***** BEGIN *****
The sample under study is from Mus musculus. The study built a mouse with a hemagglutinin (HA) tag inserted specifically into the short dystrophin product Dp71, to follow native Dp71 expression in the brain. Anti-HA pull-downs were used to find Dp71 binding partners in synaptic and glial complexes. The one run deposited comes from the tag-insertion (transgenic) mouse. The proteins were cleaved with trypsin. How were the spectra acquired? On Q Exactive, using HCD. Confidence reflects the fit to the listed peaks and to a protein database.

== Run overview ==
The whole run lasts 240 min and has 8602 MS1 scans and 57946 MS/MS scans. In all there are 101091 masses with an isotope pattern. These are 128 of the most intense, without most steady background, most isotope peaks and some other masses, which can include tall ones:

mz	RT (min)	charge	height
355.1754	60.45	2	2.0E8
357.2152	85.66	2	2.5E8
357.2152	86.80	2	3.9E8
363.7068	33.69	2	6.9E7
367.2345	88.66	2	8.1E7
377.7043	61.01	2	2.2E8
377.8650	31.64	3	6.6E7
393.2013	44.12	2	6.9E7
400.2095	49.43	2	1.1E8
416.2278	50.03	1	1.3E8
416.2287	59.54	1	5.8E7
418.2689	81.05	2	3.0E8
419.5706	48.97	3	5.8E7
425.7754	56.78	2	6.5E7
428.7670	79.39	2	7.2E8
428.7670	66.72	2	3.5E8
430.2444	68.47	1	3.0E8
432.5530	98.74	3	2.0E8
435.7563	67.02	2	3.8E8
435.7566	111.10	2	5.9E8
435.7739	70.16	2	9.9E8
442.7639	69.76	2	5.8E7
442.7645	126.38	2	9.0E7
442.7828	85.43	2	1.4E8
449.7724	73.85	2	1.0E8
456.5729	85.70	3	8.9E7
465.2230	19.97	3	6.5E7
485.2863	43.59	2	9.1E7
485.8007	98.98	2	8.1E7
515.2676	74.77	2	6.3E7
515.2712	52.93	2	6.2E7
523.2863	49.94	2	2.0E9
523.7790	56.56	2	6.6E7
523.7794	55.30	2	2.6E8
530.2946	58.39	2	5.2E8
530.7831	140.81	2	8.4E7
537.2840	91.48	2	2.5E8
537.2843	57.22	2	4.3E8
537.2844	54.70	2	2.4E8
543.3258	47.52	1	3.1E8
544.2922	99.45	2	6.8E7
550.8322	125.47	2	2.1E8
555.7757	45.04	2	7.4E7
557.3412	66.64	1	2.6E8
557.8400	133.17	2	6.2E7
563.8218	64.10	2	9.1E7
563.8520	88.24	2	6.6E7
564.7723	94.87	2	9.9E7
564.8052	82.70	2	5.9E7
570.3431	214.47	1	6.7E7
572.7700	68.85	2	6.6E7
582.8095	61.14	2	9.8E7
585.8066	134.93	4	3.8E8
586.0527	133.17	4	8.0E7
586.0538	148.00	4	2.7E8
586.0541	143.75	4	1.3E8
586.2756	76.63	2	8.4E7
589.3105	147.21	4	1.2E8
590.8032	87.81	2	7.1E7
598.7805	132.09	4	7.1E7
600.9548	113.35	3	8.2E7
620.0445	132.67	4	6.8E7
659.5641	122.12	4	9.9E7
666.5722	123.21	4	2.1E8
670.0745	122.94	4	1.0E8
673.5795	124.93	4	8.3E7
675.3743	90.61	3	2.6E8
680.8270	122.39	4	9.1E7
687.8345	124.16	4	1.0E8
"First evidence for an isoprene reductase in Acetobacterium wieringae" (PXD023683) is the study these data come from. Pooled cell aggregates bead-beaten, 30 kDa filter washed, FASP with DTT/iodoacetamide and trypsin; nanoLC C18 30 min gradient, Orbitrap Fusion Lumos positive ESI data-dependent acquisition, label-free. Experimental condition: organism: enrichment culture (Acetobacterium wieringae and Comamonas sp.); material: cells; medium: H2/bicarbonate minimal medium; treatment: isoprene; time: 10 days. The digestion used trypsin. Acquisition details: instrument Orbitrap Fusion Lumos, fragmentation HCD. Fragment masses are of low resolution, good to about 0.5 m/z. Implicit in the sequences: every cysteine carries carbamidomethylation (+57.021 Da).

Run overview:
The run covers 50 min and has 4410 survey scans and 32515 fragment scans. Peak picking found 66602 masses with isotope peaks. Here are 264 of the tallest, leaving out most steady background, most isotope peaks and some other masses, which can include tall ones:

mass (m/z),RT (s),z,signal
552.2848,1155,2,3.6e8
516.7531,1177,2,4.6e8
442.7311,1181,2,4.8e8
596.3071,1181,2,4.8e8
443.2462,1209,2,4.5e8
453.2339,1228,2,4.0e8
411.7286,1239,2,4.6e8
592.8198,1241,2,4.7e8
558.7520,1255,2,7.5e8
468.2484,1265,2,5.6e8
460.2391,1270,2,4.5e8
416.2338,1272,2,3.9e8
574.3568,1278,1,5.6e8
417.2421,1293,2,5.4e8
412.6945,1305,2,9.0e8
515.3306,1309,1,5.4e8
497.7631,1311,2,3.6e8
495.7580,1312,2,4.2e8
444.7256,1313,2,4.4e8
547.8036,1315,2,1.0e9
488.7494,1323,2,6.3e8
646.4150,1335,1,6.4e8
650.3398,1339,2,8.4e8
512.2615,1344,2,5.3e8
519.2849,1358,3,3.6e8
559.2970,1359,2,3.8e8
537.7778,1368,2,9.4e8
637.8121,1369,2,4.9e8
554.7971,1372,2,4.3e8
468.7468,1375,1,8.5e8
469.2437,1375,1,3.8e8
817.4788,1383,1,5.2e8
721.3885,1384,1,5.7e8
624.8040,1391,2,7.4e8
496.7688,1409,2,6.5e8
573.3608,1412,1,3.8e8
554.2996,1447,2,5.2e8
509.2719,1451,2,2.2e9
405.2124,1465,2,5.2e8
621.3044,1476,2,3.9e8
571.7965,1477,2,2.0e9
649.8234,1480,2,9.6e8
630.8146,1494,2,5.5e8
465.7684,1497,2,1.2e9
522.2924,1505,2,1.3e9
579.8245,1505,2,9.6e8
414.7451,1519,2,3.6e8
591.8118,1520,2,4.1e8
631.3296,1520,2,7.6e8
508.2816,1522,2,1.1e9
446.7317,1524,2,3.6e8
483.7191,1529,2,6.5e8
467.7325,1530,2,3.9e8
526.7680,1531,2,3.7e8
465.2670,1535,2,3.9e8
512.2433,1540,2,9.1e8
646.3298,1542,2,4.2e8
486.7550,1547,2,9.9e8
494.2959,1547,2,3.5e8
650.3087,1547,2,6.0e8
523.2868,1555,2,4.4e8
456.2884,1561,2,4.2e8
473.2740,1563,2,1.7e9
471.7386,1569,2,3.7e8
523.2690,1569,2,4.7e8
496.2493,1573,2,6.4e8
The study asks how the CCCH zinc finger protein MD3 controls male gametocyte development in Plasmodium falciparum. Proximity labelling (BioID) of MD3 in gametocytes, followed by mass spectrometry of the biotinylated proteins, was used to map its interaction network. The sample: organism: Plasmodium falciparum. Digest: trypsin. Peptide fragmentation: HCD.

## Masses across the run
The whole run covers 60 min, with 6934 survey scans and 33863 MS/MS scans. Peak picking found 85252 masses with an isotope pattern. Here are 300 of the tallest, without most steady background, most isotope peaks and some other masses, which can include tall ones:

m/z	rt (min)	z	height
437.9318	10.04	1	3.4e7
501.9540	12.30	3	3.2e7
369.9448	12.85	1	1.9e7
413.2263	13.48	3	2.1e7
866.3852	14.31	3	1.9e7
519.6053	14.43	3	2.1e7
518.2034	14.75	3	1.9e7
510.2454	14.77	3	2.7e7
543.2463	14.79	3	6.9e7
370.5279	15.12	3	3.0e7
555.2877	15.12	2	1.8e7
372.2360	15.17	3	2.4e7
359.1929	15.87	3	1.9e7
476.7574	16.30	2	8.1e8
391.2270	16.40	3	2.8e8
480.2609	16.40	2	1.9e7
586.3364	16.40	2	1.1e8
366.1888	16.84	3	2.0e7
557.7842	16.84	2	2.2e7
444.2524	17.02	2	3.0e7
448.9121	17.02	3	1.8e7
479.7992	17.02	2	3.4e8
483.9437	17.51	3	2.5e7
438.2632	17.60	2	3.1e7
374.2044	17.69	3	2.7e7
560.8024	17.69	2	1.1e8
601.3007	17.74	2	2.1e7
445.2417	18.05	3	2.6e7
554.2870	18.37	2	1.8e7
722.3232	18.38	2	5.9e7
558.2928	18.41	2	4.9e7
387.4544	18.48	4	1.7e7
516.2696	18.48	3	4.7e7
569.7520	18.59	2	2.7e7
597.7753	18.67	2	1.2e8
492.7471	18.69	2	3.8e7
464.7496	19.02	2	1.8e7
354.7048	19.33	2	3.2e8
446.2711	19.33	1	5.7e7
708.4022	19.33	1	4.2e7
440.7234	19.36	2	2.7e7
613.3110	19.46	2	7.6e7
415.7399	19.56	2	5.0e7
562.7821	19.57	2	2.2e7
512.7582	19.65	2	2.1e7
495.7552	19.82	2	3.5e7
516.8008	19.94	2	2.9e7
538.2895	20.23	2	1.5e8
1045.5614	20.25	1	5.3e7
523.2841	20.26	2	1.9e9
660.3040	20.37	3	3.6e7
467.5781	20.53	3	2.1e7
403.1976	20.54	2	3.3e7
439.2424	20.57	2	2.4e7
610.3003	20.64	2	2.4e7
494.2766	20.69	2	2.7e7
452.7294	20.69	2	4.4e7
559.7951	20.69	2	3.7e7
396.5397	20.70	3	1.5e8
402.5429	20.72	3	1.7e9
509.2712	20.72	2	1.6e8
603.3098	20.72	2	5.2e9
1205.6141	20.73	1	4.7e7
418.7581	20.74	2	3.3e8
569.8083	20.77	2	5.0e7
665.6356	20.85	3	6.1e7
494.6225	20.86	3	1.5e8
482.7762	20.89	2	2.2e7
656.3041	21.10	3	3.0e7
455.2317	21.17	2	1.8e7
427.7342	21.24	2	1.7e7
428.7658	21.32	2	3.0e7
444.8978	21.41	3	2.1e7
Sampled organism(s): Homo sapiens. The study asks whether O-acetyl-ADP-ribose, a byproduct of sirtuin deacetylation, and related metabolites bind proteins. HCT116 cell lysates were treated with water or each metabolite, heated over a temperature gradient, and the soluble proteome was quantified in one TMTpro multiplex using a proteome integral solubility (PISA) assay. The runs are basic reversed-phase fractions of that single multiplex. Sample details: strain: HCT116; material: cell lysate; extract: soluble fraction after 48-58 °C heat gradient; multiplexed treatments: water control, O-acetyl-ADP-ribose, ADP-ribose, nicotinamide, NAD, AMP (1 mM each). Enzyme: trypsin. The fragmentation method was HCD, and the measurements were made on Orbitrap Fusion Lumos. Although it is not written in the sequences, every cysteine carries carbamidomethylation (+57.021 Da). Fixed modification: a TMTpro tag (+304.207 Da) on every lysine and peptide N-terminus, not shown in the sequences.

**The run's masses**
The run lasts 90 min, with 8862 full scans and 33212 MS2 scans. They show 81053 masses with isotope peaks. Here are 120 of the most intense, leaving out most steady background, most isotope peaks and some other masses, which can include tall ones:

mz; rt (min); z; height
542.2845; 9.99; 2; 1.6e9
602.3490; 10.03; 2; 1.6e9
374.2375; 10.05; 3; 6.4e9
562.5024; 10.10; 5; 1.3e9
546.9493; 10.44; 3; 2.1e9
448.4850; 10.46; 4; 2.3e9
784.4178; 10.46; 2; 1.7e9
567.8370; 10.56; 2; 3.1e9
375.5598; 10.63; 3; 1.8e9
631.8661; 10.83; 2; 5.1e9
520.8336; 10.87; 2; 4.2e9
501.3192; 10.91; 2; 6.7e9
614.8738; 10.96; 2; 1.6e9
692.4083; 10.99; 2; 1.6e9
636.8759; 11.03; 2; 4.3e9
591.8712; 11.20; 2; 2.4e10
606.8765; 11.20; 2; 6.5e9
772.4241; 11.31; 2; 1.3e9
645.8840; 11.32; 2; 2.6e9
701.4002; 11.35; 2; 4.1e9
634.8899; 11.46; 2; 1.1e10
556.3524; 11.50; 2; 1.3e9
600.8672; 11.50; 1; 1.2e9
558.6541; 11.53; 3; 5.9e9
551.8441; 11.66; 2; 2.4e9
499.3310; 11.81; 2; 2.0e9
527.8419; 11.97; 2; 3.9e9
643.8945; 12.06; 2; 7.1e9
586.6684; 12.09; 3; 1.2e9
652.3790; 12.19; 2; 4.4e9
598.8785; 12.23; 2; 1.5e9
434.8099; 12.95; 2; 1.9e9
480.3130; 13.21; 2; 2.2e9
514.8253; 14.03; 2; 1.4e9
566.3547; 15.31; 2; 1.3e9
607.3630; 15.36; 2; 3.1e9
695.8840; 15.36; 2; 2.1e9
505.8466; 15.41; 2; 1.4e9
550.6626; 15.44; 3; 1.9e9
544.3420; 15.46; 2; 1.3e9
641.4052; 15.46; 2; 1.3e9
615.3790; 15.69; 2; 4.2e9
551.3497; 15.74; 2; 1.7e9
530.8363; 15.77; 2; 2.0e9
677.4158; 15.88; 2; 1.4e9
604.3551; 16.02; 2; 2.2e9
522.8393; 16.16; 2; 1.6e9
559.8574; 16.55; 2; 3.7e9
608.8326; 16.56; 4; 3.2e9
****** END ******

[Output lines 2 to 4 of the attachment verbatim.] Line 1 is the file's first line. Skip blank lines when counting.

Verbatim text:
== Run overview ==
The whole run lasts 240 min and has 8602 MS1 scans and 57946 MS/MS scans. In all there are 101091 masses with an isotope pattern. These are 128 of the most intense, without most steady background, most isotope peaks and some other masses, which can include tall ones:

mz	RT (min)	charge	height